Photo Courtesy of Pepperdine University
Pepperdine mourns the loss of Professor Timothy Pownall, assistant director of the Straus Institute for Dispute Resolution and director of the Straus/Seaver Conflict Management Program.
Pownall, 68, passed away at his home on Oct. 9. His family has not publicly released Pownall’s cause of death.
In an email sent to members of the Pepperdine School of Law community, Dean Deanell Tacha wrote that Pownall was “a gifted teacher and a committed peacemaker known for his dedicated work in reconciliation and thoughtful, constructive dispute resolution through initiatives like the PACIS Project for Interfaith Dialogue.”
Pownall began working at Pepperdine University in February 2007 as the assistant director of the Straus Institute. As assistant director, Pownall oversaw the institute’s undergraduate dispute resolution certificate program and helped to develop a new dispute resolution and religion course.
Before working at Pepperdine, Pownall held senior executive positions with Judicial Arbitration and Mediation Services, Incorporated, the Follett Corporation, and Barnes & Noble. Pownall also helped found and served as Executive Director and Board President of the Center for Conflict Resolution.
In addition to his academic contributions to the Straus Institute and Pepperdine University, Pownall is remembered for his approachability and his personal interest in all of his students. Dean Tacha recalled that “[m]ost of all, Tim warmly embraced the opportunity to sit down with students of all ages and backgrounds for a heart-to-heart talk not just about classes and careers, but also life priorities and callings. He was a thoughtful and caring colleague and mentor. His life is cause for joyful reflection and emulation.”
Junior Gabrielle Simons, a former student of Pownall, wrote in an email about Pownall: “Dr. Pownall viewed his role as a professor and peace maker as his act of worship and did both with incredible humility. Everyone who has ever had him talks about his warm and approachable nature. His classroom was a safe place for all who entered and he had an undeniable rapport.”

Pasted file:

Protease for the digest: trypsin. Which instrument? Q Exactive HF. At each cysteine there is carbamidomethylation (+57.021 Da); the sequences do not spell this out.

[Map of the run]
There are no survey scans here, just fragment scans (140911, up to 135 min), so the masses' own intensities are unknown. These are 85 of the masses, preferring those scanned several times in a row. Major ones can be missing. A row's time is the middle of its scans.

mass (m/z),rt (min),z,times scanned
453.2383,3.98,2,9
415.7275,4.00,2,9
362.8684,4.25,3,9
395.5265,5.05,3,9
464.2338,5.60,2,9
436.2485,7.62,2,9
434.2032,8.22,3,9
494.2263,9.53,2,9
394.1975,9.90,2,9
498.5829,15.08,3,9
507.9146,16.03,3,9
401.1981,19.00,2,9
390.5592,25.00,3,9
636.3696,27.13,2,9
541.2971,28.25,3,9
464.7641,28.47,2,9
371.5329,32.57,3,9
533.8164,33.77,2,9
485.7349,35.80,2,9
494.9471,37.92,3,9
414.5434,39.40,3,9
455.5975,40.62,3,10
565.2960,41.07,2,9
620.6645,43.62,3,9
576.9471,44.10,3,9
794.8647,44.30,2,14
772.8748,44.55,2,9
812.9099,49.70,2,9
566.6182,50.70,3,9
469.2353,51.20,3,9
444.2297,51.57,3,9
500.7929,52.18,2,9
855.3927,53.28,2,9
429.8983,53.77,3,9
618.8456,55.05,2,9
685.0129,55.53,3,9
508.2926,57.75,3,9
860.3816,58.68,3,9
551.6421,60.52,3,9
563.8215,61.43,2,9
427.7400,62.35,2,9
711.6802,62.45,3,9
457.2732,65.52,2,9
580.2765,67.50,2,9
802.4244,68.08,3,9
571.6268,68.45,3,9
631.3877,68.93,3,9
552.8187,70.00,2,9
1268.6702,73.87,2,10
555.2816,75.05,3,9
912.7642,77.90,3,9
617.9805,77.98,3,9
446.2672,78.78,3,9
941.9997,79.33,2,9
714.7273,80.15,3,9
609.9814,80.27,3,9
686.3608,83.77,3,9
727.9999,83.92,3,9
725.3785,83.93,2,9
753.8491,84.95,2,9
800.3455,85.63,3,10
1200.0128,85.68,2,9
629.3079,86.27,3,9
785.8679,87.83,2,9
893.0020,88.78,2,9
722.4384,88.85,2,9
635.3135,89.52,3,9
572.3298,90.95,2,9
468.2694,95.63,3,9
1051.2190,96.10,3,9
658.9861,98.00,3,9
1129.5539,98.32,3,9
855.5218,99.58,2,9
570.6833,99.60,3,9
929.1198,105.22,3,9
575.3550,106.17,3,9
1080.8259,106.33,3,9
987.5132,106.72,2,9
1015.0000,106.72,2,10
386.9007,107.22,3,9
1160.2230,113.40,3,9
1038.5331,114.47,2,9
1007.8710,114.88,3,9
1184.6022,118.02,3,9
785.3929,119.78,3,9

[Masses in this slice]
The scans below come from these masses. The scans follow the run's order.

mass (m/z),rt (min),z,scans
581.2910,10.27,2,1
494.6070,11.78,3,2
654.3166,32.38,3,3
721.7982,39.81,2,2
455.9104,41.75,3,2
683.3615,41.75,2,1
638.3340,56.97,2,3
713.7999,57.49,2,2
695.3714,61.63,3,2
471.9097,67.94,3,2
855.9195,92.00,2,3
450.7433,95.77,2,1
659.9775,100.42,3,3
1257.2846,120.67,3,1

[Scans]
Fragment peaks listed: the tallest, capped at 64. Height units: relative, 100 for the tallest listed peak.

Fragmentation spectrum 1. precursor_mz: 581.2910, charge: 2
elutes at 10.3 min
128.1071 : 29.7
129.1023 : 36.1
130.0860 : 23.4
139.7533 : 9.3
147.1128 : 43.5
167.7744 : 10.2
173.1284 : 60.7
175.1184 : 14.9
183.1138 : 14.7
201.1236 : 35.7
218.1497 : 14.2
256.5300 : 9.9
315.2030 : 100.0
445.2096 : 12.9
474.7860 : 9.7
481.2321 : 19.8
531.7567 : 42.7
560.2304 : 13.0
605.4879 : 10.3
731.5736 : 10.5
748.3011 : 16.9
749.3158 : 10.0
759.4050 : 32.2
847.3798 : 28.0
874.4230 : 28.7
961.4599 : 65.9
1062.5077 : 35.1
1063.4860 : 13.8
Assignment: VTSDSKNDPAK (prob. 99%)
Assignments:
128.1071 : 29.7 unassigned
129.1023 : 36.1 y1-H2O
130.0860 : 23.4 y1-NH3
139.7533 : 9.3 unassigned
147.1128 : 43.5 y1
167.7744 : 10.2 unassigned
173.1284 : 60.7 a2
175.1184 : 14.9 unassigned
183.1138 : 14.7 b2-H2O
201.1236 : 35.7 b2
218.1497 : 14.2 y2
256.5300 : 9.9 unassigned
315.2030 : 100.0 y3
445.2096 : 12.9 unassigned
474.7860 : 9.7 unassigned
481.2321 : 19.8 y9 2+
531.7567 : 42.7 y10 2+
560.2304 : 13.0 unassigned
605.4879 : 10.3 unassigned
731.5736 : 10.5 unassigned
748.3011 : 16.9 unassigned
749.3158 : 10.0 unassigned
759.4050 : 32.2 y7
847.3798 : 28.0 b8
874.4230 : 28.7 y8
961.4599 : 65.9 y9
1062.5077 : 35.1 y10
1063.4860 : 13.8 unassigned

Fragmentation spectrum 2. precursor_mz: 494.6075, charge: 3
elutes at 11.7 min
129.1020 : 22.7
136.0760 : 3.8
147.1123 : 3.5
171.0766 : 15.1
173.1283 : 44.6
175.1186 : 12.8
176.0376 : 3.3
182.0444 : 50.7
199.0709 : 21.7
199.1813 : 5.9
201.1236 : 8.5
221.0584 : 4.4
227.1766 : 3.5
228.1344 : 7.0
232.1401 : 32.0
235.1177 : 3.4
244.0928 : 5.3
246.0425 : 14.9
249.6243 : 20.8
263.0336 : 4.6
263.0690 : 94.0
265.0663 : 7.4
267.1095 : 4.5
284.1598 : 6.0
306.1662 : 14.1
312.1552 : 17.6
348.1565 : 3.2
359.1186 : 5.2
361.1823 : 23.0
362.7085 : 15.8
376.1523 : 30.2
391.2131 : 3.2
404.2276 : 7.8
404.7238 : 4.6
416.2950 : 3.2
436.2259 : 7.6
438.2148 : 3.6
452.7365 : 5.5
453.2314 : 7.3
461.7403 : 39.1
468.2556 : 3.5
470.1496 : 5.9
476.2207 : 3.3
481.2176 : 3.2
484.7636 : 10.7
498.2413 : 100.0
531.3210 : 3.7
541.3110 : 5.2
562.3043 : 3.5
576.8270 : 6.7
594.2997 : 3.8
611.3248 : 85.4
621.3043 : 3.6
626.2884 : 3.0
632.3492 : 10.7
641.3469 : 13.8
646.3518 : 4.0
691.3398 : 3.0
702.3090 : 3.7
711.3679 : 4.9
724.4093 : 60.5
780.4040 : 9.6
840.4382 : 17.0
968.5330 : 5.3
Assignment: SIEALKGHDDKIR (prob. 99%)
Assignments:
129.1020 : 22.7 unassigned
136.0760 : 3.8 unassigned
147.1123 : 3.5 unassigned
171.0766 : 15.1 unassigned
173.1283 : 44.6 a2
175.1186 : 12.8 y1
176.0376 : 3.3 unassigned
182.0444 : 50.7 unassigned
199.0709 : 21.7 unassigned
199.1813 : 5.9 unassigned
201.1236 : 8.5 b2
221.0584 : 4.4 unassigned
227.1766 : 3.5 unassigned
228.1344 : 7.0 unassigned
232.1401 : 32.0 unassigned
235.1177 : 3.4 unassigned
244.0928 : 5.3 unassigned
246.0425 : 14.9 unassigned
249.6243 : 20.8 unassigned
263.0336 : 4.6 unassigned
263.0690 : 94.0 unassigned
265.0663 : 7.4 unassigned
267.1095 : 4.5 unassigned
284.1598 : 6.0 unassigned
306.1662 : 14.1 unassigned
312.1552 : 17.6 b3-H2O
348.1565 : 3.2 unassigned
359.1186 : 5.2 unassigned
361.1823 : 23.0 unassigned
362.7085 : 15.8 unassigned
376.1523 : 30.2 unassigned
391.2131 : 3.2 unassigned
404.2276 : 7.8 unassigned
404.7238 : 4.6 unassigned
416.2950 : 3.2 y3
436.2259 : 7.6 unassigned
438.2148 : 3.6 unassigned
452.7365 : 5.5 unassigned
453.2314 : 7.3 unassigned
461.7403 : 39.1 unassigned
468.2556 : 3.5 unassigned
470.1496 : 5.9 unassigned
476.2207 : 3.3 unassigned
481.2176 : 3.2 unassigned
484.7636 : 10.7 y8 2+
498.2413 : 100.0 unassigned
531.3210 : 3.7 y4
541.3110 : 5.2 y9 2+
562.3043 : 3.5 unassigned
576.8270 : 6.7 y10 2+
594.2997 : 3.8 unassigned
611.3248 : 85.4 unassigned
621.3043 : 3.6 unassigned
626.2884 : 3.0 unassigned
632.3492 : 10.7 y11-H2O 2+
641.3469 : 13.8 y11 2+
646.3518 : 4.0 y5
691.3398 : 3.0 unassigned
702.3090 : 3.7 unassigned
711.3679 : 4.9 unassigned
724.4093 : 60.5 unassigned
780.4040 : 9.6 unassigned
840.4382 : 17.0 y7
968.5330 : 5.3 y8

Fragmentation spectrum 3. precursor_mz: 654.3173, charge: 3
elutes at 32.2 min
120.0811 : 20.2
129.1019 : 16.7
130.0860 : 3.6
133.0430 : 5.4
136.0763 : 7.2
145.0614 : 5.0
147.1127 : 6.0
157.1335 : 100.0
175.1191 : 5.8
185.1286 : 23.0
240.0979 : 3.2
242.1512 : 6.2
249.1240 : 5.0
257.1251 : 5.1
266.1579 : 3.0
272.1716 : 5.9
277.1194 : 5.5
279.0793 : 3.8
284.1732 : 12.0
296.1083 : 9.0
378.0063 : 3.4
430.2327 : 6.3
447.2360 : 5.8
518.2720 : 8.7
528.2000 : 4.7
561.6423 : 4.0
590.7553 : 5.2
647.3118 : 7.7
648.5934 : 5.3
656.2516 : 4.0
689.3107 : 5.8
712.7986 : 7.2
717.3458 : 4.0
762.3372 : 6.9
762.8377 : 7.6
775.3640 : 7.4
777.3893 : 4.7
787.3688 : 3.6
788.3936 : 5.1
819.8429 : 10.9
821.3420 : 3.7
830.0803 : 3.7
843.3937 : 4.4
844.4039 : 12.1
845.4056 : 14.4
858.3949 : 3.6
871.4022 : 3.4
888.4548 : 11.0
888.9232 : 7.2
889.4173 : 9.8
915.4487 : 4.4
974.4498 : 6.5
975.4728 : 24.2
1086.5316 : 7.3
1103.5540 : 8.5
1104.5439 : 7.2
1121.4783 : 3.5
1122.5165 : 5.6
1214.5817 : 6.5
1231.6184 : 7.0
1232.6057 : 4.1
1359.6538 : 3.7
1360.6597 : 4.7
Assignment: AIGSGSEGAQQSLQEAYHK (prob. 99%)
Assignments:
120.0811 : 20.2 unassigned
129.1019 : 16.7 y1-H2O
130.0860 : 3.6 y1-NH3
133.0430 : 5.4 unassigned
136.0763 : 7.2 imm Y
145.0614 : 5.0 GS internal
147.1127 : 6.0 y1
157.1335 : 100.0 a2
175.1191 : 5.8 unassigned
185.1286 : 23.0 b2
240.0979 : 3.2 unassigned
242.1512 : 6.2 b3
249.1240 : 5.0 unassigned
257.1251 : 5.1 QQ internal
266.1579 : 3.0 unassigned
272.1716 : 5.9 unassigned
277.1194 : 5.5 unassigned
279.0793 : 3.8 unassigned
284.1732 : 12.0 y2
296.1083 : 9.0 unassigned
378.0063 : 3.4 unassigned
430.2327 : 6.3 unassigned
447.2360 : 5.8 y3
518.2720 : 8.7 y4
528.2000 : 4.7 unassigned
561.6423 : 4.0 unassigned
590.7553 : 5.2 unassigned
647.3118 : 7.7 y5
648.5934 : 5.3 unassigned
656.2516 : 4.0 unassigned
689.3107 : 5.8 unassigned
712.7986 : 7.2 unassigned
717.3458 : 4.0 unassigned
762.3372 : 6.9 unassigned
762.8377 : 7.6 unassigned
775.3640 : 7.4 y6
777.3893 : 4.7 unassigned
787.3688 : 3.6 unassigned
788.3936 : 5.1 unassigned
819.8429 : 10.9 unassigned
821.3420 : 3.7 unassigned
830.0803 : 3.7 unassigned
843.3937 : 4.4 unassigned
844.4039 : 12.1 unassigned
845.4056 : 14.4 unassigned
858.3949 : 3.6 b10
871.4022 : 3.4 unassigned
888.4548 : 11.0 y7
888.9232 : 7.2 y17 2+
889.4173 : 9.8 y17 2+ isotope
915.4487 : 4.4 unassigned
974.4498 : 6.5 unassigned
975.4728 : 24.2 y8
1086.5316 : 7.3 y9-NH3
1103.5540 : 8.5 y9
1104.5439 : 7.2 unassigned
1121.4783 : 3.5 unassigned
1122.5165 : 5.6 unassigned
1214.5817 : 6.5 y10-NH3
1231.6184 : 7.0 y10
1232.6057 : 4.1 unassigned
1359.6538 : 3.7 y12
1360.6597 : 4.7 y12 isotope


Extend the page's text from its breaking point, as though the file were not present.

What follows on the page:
Pownall’s leadership and mentorship also extended beyond the sphere of academia, as his colleague, Professor Michael Murrie, remembered.
Murrie and Pownall served together as elders at the Conejo Valley Church of Christ. “[Pownall] was a wise man who spoke calmly with care. He brought this skill into difficult and tense situations. He knew how to find common ground among those who would seem to be adversaries,” Murrie said. “We miss his ability to assess a situation and recommend a wise way to proceed. We miss how he boldly put faith into creative and thoughtful action for the Kingdom of God.”
Pownall co-facilitated a town hall on community-police relations hosted by the Reseda Church of Christ on Thursday, July 21, 2016. This town hall brought together leaders from the Los Angeles Police Department, African-American church community, and several other community members. In a telephone interview, Mr. Chris Welch, executive director of the Center for Conflict Resolution, explained the process of how Pownall’s involvement came about.
Pownall was asked to serve as facilitator of the town hall the day before the event was held. According to Welch, “[Pownall] came to be in front of the audience to speak on this potential issue without any real preparation. As any facilitator, you want to have as much preparation as possible, but he was able to diplomatically and naturally handle any kind of facilitation.”
“[Pownall] was truly a great individual and colleague and … I spread the word about how good a guy and who he was as much as possible. I think that what he was about, reconciliation and peace work has been very motivating to me.”
President Andrew K. Benton reflected on the more than three decades he knew Pownall.
“I have known and admired the Pownall family for over 32 years,” Benton said. “Tim’s infectious smile; Peggy’s creative flair and artistic ability; and the whole of their remarkable family. So sweet and so loving. Tim’s mother and father were missionaries in Italy and Romania. That service ethic infused Tim’s life. He saw needs that others missed; he was willing to give when others would walk on by; his grateful heart was apparent in all that he did.”
Benton said that he honored Pownall’s pursual of peace throughout his life. “I am sad that I had no opportunity to say goodbye, but I will never forget him,” Benton said. “Our loss is heaven’s gain.”
A memorial service for Professor Timothy Pownall was held Saturday at the Conejo Valley Church of Christ in Thousand Oaks, California.
Professor Timothy Pownall is survived by his wife, Peggy, and his children, Jordan Hardman and Ty Pownall, an assistant professor of Art Sculpture at Pepperdine University.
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